YA Book Reviews

Heir of Fire by Sarah J. Maas

I’m gonna be up front with y’all and say this is my favorite in the series so far. I know a lot of people who were unhappy with the direction this book went in, and I completely understand. However, the introduction of new characters and the start of something bigger than I ever expected made this novel an expertly crafted climax for the series as a whole. I was hooked from the start, and the ending made me even more excited for what’s to come. I have high hopes for what Maas has planned for her book children as the story goes on.

Original Thoughts + Review

She was the heir of ash and fire, and she would bow to no one.

The story starts on a sun-baked roof. Celaena is a hot mess that’s teetering dangerously on the edge of becoming a regular mess, with the beating sun, stale bread, and an empty bottle of wine as her only company. Honestly? It’s pretty pathetic. It’s not until Fae Prince (aka Heartbreaker Central) Rowan Whitethorn shows up that we actually get the full extent of how bad things are and how little there is left of her to hold together. I know that part of the reason I loved Crown of Midnight so much is because of the brutal, unforgiving turn the story took, and Heir of Fire begins with the emotional aftermath of that brutality, where all of our main characters paid the price.

There are also a bunch of new characters rounding out the darker tone of the novel: Rowan the Bae Prince, who is the primary focus of Celaena’s time in Wendlyn; Aedion Ashryver, the General who is working with the rebellion to restore the rightful Queen of Terrasen to the throne; Manon Blackbeak, an Ironteeth witch and heir to the Blackbeak coven who (along with her Thirteen) is leading the secret army belonging to the King; and Sorscha, a lowly healer, who becomes a big part of Dorian’s future.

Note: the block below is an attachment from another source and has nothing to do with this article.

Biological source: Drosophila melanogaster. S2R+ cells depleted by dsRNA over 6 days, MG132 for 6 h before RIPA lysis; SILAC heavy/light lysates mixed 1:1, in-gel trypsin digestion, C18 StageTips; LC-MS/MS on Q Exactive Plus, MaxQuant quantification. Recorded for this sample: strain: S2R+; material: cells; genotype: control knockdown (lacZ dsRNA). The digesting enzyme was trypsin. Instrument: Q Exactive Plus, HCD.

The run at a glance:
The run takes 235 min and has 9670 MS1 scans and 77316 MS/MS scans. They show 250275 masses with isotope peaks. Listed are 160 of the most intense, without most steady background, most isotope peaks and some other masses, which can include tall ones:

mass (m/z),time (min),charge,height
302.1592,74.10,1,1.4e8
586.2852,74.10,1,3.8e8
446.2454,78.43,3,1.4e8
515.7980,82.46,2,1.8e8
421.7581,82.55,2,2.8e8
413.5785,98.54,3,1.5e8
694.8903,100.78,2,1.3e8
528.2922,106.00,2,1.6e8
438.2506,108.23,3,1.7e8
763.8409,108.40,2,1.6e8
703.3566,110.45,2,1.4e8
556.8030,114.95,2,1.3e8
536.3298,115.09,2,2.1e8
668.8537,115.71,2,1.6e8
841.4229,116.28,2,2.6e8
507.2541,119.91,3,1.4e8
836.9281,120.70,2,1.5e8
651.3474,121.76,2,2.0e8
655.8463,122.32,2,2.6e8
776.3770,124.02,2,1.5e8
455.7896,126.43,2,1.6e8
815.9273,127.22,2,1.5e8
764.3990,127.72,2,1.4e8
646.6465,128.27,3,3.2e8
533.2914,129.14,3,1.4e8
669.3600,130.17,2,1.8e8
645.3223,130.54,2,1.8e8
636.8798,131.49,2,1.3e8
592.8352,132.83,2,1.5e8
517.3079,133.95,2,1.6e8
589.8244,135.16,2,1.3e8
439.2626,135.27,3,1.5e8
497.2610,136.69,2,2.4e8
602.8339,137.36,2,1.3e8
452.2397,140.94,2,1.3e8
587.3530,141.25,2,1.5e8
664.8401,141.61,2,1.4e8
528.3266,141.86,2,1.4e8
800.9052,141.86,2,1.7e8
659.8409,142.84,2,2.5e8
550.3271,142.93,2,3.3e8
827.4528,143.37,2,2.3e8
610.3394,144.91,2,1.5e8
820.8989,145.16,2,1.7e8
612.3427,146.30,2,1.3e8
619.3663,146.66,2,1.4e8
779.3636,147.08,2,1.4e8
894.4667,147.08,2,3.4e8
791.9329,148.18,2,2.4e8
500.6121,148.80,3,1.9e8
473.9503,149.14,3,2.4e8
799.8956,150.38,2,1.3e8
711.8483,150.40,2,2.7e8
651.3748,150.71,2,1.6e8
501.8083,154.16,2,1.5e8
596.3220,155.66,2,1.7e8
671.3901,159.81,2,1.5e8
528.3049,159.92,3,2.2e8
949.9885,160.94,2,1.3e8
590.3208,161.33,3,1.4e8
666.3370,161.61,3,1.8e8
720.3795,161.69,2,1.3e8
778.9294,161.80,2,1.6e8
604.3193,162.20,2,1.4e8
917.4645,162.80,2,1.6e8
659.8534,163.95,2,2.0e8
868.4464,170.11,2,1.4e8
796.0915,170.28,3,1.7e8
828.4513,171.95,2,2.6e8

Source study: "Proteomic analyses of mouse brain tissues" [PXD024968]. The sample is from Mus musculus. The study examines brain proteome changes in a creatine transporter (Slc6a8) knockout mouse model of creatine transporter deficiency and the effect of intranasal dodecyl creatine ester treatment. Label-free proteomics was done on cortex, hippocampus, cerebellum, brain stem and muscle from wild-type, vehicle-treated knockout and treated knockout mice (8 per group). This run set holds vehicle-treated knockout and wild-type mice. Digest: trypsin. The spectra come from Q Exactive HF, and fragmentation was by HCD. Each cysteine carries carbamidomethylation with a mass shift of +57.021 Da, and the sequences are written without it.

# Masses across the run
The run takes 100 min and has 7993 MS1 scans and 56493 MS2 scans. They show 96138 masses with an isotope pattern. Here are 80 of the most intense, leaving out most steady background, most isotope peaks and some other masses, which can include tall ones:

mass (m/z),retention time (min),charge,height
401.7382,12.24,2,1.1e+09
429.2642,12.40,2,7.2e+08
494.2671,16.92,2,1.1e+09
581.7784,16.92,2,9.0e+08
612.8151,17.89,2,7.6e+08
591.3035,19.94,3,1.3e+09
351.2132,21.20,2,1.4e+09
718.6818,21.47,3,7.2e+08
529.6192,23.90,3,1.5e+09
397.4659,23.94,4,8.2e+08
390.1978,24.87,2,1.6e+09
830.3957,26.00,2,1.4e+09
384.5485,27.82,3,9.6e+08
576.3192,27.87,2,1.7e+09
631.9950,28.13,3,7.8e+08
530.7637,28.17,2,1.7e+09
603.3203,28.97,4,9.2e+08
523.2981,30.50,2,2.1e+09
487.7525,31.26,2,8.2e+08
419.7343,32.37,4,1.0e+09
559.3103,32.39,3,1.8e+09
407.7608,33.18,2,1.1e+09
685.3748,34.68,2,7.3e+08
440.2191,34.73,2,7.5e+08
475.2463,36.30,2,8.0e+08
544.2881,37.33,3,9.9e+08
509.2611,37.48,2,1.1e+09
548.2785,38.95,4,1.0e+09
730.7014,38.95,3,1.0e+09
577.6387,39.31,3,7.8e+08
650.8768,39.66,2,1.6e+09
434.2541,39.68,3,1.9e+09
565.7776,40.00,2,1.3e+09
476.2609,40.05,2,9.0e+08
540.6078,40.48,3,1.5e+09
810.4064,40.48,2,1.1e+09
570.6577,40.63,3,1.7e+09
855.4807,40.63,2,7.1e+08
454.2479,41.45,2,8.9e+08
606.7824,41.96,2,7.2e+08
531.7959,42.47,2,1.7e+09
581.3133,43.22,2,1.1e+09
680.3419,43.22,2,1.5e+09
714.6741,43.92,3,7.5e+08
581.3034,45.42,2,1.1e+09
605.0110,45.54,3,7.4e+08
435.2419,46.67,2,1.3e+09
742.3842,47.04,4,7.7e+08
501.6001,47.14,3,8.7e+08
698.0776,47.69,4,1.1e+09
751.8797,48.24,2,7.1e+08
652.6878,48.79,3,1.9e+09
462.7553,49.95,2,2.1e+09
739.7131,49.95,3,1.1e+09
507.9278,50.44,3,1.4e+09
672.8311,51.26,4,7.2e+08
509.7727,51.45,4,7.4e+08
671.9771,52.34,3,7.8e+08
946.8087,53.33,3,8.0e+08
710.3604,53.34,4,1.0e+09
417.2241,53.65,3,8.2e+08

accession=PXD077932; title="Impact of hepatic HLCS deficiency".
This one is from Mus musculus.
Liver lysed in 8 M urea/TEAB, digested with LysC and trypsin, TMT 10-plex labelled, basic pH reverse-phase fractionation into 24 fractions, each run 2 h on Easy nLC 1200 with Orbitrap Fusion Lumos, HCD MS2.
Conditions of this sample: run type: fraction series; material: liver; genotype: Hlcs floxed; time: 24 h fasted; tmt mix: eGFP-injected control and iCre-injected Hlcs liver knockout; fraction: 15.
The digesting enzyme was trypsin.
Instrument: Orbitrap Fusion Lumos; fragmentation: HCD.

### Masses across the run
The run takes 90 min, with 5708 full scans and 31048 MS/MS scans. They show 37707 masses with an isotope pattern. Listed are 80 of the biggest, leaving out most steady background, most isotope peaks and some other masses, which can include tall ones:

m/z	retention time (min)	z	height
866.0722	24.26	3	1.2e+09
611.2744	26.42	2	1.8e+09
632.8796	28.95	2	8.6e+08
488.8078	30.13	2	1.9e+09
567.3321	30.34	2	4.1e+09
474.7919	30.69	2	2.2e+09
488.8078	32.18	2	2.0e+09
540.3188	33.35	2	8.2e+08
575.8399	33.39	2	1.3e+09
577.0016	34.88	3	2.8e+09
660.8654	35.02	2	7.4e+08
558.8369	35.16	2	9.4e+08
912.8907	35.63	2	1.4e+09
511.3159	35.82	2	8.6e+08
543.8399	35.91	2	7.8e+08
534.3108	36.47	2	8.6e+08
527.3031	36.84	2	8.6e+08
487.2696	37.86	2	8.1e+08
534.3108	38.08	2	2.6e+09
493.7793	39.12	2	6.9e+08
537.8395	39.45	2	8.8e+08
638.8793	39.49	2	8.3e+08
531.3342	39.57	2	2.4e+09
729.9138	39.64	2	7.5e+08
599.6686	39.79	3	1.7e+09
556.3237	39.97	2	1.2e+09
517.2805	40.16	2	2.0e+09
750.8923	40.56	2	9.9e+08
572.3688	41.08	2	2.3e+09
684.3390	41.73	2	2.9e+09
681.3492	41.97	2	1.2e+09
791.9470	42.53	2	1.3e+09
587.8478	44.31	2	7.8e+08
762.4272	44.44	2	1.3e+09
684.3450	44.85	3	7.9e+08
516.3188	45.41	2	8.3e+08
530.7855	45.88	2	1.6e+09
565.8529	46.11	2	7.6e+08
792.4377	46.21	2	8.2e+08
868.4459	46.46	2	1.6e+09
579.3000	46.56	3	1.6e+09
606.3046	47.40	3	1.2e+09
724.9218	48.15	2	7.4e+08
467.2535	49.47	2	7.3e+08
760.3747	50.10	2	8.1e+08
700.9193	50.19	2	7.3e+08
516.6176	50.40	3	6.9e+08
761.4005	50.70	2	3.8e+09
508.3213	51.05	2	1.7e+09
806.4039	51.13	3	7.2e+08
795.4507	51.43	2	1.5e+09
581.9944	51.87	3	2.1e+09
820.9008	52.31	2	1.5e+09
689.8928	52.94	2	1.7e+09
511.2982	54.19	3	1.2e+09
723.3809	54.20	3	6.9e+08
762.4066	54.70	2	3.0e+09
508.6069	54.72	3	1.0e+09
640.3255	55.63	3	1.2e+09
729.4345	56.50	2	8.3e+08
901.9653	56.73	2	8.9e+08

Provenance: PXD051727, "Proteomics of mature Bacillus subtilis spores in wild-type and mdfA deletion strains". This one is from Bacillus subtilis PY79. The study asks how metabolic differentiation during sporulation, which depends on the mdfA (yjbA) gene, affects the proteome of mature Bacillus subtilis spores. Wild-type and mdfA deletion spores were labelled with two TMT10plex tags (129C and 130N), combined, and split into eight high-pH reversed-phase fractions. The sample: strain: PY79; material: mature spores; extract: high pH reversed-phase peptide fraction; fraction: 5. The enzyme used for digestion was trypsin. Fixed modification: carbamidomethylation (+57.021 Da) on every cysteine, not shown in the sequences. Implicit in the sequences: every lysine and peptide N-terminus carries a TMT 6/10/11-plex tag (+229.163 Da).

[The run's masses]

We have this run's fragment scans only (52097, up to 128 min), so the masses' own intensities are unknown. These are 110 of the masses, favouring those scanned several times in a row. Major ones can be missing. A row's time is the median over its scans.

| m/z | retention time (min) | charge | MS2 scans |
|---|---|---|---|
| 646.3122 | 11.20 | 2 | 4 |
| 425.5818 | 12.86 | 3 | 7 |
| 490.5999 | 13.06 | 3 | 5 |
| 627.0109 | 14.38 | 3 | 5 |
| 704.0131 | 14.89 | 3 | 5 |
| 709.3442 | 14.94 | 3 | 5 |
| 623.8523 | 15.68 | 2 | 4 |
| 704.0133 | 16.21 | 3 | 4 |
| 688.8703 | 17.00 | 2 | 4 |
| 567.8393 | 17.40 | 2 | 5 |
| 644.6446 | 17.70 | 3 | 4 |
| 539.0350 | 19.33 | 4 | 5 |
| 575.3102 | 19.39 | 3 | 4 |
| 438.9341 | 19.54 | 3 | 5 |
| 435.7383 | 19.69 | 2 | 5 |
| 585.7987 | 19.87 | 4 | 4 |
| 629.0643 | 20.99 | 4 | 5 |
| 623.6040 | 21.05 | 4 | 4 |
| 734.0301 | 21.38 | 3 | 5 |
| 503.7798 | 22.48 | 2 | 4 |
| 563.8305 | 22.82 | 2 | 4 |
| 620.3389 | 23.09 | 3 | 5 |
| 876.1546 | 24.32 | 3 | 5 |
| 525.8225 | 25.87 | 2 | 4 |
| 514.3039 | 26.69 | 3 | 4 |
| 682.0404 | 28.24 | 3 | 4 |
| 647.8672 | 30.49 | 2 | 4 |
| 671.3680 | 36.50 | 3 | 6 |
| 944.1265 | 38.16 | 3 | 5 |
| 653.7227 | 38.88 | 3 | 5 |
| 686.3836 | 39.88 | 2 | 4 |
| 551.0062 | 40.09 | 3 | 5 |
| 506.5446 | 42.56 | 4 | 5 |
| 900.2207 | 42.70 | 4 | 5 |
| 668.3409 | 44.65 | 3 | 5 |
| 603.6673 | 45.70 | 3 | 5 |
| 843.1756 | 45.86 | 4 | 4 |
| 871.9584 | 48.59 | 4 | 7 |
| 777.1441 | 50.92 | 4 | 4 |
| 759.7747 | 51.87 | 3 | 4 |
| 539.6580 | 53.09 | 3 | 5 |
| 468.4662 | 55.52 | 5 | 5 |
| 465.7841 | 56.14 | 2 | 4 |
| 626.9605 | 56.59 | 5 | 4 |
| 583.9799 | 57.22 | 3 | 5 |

To start with the bad: The biggest, glaring issue is the pacing for the first half, which had a lot of build up…in a roundabout, lagging way. Of course I still loved the introductions for where our characters are now: Celaena is struggling with depression, Dorian is fighting against his father’s daring plans for Adarlan, and Chaol is feeling more lost than ever, caught between his loyalty to the King he’s always known and trusted, the wishes of his father, and the rebellion that he has inadvertently become a key player in. The downside here is that after the high-stakes, emotional ending for Crown of Midnight, this beginning felt way too slow in comparison. Even the way Manon (who has become one of my favorite characters ever) was presented to us came off as a bit choppy. I think it’s mostly due to the switching narratives, because in this book we’re split between Celaena’s POV, Dorian & Chaol’s POV, and Manon’s POV, which is something Maas has never done before and flounders with a bit before hitting that sweet spot a couple hundred pages in.